With her Make lamps, inspired by old hanging microphones, Hanieh Heidarabadi has explored the idea of deconstruction and challenged the definition of a finished product.
Launched in April in Milan, Hanieh Heidarabadi's Make lamps comprise a brass tube, steel thread and a 3D-printed lampshade that she hopes will encourage people to continually redesign the object after purchasing it.
She told us more about her process and thinking.
Tell us about the Make lamps?
Make lamp is a continuation of my previous projects in which I examined new techniques and materials. Instead of deconstructing form and shape, with the Make lamp I deconstruct the different elements of a lamp and the final design.
The shape and form was inspired by old hanging microphones from the 1950s and 60s. The lamp comprises a brass tube, steel thread and screw-nut for construction and, finally, a lampshade in polyamide. The lampshade is 3D-printed and can easily be replaced by a new shape.
By allowing numerous shapes, the Make lamp challenges the ideas of the final design of a lamp as a product. The different parts can also be purchased separately, allowing the owner to custom-make and print their own lampshade.
I wanted to juxtaposition the two materials, nylon and brass. For me brass is associated with boats, musical instruments and often decorating elements whereas nylon is the total antithesis of brass. Nylon is one of the most commonly used plastics and has been used in toothbrushes, women's stockings and fabrics.
Could you explain a little more about the idea of deconstruction?
Make Lamp is a study and experiment in how you define a final product. The idea was to allow the customer to use and eventually 3D-print their own lamp shape. So who owns the idea of the design? Would you experience the product differently if you were involved in the design process?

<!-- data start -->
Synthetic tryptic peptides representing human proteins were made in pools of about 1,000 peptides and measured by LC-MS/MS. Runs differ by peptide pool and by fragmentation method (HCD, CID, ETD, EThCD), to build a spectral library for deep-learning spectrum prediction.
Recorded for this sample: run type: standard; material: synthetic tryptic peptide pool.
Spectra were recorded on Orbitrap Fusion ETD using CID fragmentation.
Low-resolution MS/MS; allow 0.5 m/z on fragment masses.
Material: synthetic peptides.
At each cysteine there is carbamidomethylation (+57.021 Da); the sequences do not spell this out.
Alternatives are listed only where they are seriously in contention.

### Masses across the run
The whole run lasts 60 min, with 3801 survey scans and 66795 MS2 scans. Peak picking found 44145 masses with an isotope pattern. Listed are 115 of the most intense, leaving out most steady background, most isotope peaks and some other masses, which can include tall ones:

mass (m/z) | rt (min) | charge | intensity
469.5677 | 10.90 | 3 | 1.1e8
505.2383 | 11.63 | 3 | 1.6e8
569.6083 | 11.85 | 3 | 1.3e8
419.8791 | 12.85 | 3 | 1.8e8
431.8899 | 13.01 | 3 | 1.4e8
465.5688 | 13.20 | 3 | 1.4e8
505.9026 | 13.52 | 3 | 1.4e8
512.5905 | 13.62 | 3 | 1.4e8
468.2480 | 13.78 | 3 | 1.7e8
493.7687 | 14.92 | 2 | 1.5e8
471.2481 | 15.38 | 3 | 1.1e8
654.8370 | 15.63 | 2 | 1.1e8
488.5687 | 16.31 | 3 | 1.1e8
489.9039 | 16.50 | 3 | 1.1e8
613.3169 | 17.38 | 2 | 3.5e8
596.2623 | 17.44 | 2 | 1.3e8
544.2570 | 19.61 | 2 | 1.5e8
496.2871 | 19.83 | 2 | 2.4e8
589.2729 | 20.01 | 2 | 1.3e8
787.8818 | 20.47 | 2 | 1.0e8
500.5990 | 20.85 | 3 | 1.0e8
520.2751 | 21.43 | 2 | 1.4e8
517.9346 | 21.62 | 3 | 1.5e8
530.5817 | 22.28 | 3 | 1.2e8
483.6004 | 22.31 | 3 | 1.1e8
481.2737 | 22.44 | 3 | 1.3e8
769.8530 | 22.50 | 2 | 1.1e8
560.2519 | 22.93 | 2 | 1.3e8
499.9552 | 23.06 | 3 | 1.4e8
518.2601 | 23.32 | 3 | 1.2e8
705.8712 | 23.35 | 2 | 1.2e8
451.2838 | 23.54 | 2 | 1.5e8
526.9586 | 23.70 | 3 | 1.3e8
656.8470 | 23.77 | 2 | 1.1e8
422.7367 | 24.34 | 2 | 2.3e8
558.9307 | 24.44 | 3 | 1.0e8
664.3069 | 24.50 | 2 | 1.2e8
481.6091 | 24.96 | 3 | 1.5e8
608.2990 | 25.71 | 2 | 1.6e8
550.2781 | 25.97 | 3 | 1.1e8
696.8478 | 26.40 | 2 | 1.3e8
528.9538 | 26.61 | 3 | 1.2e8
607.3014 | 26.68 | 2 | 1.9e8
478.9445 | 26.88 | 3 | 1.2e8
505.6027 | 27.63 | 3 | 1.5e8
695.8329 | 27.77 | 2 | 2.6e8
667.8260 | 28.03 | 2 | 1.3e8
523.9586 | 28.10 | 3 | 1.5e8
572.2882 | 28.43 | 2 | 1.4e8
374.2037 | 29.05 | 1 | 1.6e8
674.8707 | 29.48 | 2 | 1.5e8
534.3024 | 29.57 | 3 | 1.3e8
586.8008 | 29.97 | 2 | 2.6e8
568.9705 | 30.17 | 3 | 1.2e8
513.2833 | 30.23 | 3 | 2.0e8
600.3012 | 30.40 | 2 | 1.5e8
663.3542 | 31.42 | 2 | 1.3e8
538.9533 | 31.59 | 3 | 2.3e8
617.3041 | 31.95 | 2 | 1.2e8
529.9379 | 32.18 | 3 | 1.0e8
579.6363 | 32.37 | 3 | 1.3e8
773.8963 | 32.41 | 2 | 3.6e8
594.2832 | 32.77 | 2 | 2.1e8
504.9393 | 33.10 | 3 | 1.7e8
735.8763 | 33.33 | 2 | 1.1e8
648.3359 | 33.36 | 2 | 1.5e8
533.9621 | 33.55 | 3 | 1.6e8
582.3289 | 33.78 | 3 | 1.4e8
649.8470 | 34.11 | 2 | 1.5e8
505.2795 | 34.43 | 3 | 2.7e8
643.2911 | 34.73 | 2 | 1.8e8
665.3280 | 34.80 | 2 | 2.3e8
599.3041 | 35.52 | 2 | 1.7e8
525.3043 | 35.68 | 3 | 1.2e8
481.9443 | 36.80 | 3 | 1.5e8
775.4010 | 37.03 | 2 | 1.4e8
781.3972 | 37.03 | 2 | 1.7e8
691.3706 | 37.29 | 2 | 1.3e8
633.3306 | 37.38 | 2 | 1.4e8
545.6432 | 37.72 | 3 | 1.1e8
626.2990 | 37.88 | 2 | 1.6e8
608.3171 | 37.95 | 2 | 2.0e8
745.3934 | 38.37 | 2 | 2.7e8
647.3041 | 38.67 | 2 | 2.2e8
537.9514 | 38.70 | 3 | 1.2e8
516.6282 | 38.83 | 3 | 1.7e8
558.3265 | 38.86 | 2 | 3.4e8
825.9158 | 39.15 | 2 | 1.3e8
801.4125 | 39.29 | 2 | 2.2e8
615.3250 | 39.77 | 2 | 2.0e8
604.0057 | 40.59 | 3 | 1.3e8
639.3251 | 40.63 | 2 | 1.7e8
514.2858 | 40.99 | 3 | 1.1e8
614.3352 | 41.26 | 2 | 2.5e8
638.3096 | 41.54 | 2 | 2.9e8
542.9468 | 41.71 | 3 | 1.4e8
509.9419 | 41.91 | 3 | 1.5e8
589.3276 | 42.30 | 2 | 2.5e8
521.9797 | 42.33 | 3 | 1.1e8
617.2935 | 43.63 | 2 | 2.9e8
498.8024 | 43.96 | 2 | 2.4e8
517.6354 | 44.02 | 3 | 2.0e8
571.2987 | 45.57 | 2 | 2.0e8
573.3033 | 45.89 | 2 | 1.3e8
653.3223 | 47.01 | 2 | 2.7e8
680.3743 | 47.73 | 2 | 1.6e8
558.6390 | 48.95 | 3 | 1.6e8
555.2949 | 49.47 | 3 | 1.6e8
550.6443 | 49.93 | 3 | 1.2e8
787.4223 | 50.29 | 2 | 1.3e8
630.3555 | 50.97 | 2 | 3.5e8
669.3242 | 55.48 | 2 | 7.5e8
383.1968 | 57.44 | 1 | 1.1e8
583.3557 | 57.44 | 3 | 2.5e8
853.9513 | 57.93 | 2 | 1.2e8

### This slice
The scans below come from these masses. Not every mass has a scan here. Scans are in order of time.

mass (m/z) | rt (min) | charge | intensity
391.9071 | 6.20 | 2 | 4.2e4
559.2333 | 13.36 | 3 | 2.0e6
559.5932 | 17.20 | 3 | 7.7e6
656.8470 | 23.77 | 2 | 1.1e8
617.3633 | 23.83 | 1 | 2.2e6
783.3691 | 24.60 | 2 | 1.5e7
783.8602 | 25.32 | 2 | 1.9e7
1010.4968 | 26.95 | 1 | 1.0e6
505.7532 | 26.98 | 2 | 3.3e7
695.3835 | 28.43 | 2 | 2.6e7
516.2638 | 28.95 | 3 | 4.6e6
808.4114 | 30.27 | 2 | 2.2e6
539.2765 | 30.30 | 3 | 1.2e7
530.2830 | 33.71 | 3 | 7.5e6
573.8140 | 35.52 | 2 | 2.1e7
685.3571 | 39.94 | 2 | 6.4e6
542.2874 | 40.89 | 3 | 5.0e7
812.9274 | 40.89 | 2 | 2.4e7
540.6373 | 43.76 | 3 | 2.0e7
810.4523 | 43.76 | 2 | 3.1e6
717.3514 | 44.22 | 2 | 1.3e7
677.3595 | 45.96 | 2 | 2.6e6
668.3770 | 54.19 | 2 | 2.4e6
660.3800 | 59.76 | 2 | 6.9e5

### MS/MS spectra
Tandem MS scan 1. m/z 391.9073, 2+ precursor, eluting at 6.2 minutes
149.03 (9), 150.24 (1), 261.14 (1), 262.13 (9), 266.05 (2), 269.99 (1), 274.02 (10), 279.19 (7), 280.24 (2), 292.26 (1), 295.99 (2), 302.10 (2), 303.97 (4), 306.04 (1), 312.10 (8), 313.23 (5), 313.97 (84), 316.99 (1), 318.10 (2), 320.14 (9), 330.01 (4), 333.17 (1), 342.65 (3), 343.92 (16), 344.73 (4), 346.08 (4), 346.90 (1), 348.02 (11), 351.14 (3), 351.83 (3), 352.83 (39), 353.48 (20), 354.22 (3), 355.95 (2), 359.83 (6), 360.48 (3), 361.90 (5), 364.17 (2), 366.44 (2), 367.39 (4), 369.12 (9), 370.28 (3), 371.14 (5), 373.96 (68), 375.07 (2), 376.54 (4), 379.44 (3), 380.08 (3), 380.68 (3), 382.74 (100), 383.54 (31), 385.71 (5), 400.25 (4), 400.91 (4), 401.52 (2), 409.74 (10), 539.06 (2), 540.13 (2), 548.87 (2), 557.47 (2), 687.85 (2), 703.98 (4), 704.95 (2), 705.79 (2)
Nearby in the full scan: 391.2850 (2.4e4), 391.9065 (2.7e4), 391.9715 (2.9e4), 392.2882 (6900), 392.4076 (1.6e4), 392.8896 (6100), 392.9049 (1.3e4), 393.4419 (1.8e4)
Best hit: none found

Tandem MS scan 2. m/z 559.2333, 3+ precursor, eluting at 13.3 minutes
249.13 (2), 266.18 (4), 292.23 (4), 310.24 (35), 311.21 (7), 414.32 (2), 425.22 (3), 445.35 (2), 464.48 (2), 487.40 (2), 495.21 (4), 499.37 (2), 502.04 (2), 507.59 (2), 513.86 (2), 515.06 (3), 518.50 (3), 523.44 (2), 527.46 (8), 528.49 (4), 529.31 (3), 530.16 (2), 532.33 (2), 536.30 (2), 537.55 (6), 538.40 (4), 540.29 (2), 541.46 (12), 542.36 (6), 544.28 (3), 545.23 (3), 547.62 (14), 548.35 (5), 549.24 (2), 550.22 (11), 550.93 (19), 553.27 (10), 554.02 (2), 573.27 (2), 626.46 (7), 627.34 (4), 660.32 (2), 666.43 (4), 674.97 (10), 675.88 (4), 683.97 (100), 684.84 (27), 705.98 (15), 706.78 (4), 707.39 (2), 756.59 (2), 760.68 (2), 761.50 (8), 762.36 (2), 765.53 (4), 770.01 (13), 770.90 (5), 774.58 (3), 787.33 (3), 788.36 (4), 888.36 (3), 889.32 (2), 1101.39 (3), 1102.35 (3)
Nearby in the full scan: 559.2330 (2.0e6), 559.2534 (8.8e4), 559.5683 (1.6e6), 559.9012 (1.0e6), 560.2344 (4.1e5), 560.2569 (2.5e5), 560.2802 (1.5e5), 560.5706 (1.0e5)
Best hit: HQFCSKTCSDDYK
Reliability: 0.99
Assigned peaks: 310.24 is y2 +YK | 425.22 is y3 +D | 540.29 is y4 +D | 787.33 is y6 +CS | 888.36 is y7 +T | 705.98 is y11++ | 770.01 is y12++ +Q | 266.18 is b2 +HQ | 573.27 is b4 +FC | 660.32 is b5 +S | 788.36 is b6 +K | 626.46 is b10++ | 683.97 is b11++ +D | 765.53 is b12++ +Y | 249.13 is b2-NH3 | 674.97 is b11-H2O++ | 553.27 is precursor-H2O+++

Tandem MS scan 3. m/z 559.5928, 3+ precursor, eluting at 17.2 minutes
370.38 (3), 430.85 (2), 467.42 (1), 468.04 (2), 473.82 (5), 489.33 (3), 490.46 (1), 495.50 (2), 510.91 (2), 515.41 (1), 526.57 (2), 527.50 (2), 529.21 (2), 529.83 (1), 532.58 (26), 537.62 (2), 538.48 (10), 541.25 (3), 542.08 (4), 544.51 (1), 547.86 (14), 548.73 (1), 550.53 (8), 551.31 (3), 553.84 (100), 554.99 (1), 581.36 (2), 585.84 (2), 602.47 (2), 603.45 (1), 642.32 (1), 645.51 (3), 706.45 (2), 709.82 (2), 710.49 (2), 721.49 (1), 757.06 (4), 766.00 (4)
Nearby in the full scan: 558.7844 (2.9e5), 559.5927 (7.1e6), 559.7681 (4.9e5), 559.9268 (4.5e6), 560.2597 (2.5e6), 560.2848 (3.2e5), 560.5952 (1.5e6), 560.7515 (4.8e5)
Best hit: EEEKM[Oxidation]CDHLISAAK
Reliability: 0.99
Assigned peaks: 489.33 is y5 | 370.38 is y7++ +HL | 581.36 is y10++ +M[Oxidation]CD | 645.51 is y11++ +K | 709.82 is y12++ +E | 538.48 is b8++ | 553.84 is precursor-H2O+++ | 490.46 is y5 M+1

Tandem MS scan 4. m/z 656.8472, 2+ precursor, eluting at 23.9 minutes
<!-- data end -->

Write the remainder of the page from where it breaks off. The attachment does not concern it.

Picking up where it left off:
It would be great if other people would start producing their own lampshades. In the meantime, I have two shapes and I could also custom-make shapes to order.
Tell us about your approach to design?
My approach to design is always based on curiosity somehow. It could be anything from a new technique or material that I never worked with to a new function. I love working with contrast and especially looking at how different materials interact.
How does your professional/academic background influence your work?
I earned my master's degree in molecular biology before I started studying architecture. Along with my studies in architecture, I had the opportunity to study at two different design schools in Scandinavia: Konstfack in Stockholm and Copenhagen design school.
Of course, my natural science background and my architectural training have had a great impact on me as a person, but also my work. I think architecture studies are great if you want to work with design. In both cases, you have to think of form, proportions and function but just at two different scales.
What do you have planned next?
My next dream project would be to collaborate with a glass manufacturer or a cabinetmaker – or why not combine the two? I'd also like to continue developing the concept of the Make lamp.